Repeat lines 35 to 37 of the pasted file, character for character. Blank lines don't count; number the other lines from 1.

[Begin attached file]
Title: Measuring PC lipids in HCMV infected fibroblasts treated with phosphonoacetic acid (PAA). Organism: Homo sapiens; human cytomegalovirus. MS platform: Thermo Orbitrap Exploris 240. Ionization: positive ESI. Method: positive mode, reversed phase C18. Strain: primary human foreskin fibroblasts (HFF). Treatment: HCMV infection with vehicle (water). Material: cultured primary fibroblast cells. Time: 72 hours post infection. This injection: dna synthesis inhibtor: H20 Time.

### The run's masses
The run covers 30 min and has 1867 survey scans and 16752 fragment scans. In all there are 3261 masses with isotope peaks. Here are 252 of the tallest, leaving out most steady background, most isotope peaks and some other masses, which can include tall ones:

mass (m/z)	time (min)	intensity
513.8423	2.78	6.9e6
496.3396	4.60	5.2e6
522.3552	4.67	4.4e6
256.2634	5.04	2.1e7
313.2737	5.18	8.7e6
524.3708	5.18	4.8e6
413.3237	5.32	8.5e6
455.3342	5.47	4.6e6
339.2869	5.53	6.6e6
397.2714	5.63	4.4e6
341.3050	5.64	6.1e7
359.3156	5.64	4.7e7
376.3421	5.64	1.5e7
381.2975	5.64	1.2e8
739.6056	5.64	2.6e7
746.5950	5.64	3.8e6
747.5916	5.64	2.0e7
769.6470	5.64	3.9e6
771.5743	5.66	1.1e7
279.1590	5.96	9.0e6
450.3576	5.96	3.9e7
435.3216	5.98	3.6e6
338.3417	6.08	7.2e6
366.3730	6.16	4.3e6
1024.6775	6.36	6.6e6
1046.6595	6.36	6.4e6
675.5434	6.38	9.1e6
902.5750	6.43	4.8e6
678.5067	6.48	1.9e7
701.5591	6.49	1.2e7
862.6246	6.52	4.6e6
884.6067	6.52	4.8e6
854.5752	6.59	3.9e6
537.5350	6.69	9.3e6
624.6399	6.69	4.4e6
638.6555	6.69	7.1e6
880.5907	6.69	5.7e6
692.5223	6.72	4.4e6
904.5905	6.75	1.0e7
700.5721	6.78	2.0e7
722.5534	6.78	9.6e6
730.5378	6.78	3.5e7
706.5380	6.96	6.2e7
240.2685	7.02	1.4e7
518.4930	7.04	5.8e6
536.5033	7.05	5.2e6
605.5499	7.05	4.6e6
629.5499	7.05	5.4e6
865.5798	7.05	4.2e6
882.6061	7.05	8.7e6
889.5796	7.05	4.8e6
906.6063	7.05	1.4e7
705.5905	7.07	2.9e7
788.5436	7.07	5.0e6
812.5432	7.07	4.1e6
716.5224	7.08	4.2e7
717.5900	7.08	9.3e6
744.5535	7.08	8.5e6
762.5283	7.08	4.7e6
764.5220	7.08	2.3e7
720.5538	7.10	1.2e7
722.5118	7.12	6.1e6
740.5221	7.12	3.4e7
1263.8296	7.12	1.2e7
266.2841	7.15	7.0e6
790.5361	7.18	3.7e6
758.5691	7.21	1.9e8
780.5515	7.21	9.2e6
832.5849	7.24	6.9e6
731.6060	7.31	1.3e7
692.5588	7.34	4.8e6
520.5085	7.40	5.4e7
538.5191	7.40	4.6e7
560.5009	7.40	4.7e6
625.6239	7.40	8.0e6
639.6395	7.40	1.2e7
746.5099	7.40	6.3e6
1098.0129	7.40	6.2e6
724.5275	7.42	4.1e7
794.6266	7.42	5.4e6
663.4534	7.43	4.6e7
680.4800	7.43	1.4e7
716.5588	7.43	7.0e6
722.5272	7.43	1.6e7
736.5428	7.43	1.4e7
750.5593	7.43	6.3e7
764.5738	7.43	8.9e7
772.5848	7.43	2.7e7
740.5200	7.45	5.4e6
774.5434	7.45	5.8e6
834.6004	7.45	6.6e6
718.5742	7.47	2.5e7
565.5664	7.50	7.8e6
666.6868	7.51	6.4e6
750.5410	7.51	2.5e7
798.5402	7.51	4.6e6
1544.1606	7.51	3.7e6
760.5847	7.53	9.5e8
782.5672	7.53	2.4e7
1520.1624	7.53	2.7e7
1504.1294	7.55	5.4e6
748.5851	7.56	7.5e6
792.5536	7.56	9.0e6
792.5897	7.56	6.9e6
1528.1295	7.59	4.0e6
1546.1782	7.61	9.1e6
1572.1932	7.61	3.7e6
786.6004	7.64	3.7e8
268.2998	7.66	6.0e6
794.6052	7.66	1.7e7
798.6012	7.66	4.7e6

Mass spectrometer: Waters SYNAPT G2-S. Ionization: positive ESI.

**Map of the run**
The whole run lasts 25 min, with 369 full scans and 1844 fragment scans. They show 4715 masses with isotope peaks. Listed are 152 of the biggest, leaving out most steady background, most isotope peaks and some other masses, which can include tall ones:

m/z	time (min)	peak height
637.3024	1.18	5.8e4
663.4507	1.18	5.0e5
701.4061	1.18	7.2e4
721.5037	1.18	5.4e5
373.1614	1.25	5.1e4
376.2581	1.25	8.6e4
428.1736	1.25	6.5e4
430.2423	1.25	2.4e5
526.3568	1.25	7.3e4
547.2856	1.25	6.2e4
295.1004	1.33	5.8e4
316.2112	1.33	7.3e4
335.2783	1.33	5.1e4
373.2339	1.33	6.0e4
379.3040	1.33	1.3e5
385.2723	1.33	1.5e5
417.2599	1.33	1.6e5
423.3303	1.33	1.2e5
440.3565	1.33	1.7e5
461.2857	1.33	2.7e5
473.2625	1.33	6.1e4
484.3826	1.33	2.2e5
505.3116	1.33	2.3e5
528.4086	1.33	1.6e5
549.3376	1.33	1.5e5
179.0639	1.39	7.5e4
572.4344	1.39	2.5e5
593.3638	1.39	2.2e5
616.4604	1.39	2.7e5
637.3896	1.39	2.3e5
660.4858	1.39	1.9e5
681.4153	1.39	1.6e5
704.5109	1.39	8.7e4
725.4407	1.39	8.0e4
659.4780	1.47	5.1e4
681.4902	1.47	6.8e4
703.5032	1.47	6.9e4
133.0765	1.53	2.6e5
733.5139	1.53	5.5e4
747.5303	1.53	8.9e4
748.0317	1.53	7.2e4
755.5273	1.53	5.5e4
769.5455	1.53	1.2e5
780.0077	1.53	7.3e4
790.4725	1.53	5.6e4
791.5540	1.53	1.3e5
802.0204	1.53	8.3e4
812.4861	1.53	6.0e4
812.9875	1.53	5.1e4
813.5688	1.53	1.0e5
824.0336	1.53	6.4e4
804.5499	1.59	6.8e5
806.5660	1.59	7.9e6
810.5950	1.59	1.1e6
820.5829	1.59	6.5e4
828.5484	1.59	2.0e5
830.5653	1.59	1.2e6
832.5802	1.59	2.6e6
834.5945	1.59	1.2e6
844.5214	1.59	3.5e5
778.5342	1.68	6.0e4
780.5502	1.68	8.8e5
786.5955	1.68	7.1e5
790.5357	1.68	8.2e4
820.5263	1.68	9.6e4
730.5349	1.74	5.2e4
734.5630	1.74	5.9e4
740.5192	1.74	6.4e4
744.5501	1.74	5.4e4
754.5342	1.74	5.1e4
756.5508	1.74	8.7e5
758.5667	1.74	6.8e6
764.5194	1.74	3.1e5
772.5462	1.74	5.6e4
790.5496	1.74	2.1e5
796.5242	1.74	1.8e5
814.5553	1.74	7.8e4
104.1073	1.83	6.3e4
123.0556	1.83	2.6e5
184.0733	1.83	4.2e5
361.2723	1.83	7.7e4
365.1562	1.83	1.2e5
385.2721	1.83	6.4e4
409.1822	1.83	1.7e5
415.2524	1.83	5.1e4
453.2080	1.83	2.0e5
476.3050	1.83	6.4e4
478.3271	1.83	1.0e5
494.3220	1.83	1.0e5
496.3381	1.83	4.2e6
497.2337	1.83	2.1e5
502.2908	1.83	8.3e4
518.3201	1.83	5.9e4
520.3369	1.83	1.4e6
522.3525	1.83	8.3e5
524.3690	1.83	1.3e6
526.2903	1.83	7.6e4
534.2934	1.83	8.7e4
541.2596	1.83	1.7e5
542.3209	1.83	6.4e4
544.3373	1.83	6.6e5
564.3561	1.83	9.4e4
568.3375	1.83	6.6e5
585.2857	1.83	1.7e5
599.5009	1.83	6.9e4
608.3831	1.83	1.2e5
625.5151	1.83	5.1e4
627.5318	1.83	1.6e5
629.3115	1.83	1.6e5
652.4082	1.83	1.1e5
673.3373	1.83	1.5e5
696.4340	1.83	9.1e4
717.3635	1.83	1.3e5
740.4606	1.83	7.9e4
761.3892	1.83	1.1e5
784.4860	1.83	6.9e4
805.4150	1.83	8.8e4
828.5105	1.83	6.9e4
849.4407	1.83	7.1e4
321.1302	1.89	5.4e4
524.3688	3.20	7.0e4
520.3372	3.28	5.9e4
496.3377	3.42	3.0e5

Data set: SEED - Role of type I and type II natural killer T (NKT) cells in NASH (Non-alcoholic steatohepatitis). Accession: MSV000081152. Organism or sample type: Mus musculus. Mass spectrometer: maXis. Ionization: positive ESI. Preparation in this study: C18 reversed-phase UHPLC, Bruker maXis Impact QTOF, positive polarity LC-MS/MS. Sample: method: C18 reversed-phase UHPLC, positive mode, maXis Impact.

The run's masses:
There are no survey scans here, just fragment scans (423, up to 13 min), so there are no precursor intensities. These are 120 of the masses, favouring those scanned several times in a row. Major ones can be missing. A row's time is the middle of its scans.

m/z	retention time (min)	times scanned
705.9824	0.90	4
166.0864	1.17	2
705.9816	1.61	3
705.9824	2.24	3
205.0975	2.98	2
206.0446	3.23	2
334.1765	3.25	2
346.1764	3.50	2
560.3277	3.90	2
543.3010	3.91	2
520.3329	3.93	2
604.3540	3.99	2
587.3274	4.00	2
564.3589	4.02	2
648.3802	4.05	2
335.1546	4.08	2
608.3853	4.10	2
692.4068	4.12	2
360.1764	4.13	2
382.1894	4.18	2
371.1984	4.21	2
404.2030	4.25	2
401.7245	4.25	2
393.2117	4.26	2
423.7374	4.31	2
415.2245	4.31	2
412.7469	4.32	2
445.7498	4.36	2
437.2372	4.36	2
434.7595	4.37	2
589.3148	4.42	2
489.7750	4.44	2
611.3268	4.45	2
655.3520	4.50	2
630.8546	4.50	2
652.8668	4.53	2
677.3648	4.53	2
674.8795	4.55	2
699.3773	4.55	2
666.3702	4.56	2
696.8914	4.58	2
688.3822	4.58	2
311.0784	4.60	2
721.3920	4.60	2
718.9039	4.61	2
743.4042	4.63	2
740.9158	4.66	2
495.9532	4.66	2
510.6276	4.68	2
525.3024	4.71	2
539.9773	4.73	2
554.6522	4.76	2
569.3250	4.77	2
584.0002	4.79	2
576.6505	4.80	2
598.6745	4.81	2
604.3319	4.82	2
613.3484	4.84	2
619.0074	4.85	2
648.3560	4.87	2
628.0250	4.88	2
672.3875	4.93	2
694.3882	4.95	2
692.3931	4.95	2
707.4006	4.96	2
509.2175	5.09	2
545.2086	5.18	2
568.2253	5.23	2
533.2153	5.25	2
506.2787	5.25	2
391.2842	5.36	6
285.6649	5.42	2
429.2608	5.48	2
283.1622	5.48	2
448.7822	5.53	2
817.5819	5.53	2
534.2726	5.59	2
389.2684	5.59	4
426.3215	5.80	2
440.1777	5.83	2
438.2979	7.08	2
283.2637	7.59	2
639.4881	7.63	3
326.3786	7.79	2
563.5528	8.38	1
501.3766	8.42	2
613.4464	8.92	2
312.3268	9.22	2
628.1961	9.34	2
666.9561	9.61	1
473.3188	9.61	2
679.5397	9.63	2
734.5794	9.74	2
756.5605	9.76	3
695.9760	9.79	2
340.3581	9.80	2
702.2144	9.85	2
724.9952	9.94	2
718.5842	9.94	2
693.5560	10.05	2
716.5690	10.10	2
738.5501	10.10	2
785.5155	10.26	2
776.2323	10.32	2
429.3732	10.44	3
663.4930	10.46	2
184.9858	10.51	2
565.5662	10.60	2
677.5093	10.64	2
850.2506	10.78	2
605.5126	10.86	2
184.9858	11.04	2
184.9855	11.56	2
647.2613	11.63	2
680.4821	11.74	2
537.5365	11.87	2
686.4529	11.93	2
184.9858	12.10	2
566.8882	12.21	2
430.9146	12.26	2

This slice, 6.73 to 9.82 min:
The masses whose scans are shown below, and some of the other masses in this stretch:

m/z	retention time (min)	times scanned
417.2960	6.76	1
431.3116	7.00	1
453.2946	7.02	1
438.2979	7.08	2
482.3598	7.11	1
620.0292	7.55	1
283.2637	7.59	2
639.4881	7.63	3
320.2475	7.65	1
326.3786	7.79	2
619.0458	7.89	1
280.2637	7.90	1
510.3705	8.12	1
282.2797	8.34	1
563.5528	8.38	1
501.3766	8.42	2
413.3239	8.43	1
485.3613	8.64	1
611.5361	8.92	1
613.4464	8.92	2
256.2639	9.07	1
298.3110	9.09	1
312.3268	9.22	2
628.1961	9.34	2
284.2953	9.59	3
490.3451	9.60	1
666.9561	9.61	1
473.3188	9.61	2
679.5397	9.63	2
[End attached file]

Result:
862.6246	6.52	4.6e6
884.6067	6.52	4.8e6
854.5752	6.59	3.9e6